Heart Failure

The term heart failure may sound alarming, but it doesn’t mean the heart has “failed.” Instead, heart failure simply means the heart is not pumping as effectively as it should to meet the body’s need for blood and oxygen. High blood pressure and narrowed arteries in the heart can leave the heart too weak to handle its normal workload. Other causes of heart failure include faulty heart valves, infection, abnormal heart rhythms and myocarditis (inflammation of the heart muscle). The most common symptoms of heart failure include shortness of breath and reduced ability to exercise, as well as edema (swelling due to fluid buildup) in the legs and ankles. Treating heart failure usually involves a combination of medications, such as ACE inhibitors, beta blockers, diuretics and digoxin. Doctors will also try to treat the underlying cause of heart failure, such as replacing a diseased valve, if possible. In serious cases, an implanted heart pump, known as a left ventricular assist device, can help the heart meet its demands. Heart failure patients are advised to get some aerobic exercise, follow a...more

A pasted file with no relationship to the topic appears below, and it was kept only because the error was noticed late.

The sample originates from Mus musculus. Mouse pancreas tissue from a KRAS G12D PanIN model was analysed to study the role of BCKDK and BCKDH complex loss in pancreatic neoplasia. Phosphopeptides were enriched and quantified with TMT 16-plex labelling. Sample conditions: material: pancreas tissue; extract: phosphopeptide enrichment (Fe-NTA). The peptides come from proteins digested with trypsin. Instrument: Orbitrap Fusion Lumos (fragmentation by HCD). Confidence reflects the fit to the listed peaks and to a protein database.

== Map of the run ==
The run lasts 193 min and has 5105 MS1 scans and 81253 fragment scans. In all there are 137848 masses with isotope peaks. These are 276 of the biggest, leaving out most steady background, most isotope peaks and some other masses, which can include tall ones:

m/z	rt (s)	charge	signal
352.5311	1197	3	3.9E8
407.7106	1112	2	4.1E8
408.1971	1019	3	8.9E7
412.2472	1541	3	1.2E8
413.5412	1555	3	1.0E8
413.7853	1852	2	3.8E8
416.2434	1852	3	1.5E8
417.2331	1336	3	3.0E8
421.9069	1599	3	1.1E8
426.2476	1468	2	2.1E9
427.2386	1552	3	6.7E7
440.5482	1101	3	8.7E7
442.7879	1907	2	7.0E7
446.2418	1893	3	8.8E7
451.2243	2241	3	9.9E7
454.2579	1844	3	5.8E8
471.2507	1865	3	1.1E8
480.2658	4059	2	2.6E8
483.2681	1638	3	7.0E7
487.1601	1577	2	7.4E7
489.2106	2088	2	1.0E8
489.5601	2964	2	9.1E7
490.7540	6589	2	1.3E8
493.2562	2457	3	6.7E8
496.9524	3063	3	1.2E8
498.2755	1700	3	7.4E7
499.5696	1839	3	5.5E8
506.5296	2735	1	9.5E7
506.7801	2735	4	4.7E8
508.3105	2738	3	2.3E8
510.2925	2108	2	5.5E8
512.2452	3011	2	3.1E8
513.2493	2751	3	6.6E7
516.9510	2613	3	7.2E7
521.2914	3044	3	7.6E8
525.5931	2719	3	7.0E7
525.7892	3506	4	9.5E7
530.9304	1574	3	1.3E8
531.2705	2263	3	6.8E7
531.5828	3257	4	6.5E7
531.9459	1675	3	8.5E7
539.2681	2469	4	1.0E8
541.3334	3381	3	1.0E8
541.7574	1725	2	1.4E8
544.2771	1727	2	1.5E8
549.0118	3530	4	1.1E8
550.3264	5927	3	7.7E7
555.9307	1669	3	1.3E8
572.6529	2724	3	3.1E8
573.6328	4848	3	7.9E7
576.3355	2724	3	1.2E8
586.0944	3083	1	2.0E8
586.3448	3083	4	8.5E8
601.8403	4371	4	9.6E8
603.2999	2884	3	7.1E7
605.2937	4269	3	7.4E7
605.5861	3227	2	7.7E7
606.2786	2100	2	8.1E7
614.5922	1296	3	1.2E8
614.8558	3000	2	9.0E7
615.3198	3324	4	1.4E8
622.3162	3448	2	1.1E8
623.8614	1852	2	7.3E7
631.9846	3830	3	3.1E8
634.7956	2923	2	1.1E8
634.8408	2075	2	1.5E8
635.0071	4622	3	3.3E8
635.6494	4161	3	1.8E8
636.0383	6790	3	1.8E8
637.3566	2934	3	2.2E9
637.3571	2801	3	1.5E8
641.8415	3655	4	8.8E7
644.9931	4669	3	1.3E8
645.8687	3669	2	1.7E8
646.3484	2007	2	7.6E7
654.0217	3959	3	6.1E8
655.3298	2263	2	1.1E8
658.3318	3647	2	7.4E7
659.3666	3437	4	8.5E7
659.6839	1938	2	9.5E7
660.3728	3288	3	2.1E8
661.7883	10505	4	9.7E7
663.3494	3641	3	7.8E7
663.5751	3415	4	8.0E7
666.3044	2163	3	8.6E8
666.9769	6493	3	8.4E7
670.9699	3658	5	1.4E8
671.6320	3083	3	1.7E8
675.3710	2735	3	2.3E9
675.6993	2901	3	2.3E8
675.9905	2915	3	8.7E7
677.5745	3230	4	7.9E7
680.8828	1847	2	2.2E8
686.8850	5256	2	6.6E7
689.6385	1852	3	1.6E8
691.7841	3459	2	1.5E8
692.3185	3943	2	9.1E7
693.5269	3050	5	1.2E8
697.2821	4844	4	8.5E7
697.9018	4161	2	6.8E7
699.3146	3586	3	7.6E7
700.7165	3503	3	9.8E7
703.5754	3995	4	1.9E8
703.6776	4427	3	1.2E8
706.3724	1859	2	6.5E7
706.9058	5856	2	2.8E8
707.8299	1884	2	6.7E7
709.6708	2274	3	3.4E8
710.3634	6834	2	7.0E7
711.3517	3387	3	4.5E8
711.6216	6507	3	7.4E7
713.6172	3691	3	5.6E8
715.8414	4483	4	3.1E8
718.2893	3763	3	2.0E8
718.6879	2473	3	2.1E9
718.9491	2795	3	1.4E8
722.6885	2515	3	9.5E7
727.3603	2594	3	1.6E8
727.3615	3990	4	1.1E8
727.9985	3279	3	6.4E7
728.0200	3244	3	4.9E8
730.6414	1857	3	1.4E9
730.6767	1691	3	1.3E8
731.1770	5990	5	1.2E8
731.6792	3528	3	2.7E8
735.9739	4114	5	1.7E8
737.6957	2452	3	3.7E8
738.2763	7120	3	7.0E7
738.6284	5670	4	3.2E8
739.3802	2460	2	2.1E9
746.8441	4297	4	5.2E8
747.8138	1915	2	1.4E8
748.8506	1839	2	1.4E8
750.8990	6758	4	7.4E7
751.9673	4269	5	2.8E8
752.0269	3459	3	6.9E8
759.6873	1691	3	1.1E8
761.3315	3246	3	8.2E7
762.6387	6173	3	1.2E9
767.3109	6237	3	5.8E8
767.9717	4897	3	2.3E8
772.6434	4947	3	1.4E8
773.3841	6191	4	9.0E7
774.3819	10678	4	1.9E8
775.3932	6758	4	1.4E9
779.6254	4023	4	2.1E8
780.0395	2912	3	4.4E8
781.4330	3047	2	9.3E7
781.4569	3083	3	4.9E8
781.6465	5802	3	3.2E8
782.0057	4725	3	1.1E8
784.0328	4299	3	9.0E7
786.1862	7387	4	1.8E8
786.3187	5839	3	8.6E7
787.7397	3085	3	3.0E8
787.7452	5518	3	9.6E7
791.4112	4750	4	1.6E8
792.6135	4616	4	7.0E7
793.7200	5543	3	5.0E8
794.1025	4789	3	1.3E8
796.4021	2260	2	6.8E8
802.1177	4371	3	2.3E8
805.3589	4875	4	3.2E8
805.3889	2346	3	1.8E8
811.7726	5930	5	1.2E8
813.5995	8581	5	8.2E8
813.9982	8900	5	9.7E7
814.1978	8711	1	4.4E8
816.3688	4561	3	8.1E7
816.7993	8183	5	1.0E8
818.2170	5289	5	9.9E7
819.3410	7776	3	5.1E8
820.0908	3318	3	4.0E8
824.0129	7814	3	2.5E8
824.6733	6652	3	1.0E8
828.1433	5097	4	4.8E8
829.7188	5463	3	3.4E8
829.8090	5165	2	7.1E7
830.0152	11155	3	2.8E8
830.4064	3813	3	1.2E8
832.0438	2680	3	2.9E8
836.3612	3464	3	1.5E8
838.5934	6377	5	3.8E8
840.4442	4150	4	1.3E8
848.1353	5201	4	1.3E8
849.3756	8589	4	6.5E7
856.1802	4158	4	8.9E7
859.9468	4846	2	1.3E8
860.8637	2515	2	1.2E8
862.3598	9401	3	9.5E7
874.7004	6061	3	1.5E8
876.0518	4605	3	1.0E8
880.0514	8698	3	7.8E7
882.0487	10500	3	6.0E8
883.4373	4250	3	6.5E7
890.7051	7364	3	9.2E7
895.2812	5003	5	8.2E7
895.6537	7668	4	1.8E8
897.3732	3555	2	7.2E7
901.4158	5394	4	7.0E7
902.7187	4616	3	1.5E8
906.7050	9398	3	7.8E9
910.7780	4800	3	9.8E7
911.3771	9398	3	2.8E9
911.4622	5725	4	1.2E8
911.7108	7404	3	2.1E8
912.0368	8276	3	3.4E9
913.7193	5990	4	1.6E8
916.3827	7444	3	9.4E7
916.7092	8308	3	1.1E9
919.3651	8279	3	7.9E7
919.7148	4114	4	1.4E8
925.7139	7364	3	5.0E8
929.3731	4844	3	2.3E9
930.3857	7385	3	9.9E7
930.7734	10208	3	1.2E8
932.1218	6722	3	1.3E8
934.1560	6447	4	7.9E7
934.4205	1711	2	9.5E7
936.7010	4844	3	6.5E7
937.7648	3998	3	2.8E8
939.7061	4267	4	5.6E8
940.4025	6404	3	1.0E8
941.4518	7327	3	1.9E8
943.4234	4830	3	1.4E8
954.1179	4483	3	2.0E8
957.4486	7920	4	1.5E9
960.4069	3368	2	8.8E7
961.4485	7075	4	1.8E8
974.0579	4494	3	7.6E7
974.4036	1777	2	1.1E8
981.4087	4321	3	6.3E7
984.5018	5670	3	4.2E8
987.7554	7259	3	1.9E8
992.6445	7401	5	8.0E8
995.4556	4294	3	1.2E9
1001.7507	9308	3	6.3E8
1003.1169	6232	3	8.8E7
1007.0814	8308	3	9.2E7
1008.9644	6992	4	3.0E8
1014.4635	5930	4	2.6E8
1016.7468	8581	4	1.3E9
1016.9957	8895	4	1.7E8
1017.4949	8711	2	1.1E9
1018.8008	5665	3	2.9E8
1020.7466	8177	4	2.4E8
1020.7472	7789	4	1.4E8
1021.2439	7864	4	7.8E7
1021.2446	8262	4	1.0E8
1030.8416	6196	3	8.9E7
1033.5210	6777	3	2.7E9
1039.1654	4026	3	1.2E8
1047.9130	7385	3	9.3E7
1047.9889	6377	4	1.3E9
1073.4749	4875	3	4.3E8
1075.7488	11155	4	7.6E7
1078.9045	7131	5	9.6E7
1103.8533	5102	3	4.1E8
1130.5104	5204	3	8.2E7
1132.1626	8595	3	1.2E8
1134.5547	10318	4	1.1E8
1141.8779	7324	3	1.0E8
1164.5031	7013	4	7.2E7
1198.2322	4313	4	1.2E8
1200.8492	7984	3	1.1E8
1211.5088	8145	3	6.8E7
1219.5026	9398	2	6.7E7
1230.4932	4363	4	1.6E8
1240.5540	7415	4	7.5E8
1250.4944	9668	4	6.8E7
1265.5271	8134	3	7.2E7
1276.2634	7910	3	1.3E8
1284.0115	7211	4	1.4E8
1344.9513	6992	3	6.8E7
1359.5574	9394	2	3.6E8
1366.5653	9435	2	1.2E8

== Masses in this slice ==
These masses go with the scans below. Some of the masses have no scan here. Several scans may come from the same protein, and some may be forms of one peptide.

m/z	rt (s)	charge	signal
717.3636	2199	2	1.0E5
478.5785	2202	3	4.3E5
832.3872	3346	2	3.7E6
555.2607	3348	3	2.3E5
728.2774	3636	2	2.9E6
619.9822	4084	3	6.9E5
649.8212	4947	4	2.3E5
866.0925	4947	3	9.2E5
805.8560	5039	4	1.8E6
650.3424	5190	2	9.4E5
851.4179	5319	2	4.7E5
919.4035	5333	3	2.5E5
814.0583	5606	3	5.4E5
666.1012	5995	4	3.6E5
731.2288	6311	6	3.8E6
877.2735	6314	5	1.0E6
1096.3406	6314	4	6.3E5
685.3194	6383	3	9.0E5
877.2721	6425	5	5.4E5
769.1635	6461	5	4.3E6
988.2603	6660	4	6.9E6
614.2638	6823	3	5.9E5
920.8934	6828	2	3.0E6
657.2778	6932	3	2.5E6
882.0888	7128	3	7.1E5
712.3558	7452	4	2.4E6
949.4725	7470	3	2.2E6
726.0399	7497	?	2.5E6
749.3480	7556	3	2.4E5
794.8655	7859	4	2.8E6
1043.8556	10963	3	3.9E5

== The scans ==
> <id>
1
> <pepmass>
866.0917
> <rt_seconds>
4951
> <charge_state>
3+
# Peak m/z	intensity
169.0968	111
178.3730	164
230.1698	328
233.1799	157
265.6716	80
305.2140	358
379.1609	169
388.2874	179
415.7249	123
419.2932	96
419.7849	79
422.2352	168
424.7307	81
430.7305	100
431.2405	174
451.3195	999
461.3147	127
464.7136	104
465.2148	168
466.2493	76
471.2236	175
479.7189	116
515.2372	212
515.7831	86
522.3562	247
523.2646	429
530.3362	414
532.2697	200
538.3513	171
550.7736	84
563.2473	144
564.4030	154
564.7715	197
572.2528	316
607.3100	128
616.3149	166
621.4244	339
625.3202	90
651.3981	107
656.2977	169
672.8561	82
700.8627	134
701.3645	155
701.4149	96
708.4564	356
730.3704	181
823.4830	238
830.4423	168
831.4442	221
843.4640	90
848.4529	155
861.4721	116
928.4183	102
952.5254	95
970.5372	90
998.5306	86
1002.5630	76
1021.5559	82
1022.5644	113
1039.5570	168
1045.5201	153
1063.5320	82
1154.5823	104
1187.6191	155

More Heart Failure

Ask The Doctors: November 2018

Whether to continue taking clopidogrel with aspirin over the long term is a different issue. Aspirin alone can...

The Evolution of a Heart Attack

 Subscribers OnlyImmediate testing is done to determine whether or not a heart attack has occurred. These include an electrocardiogram...

Heart Beat: November 2018

Patients with heart failure with preserved ejection fraction (HFpEF) find their ability to walk and carry out the...

How to Stay Out of the Hospital

 Subscribers OnlyCleveland Clinic offers heart-failure education classes designed to teach patients and their families what they need...

Ask The Doctors: September 2018

You can improve your sleep habits by getting regular exercise, avoiding daytime naps, avoiding caffeine and powering...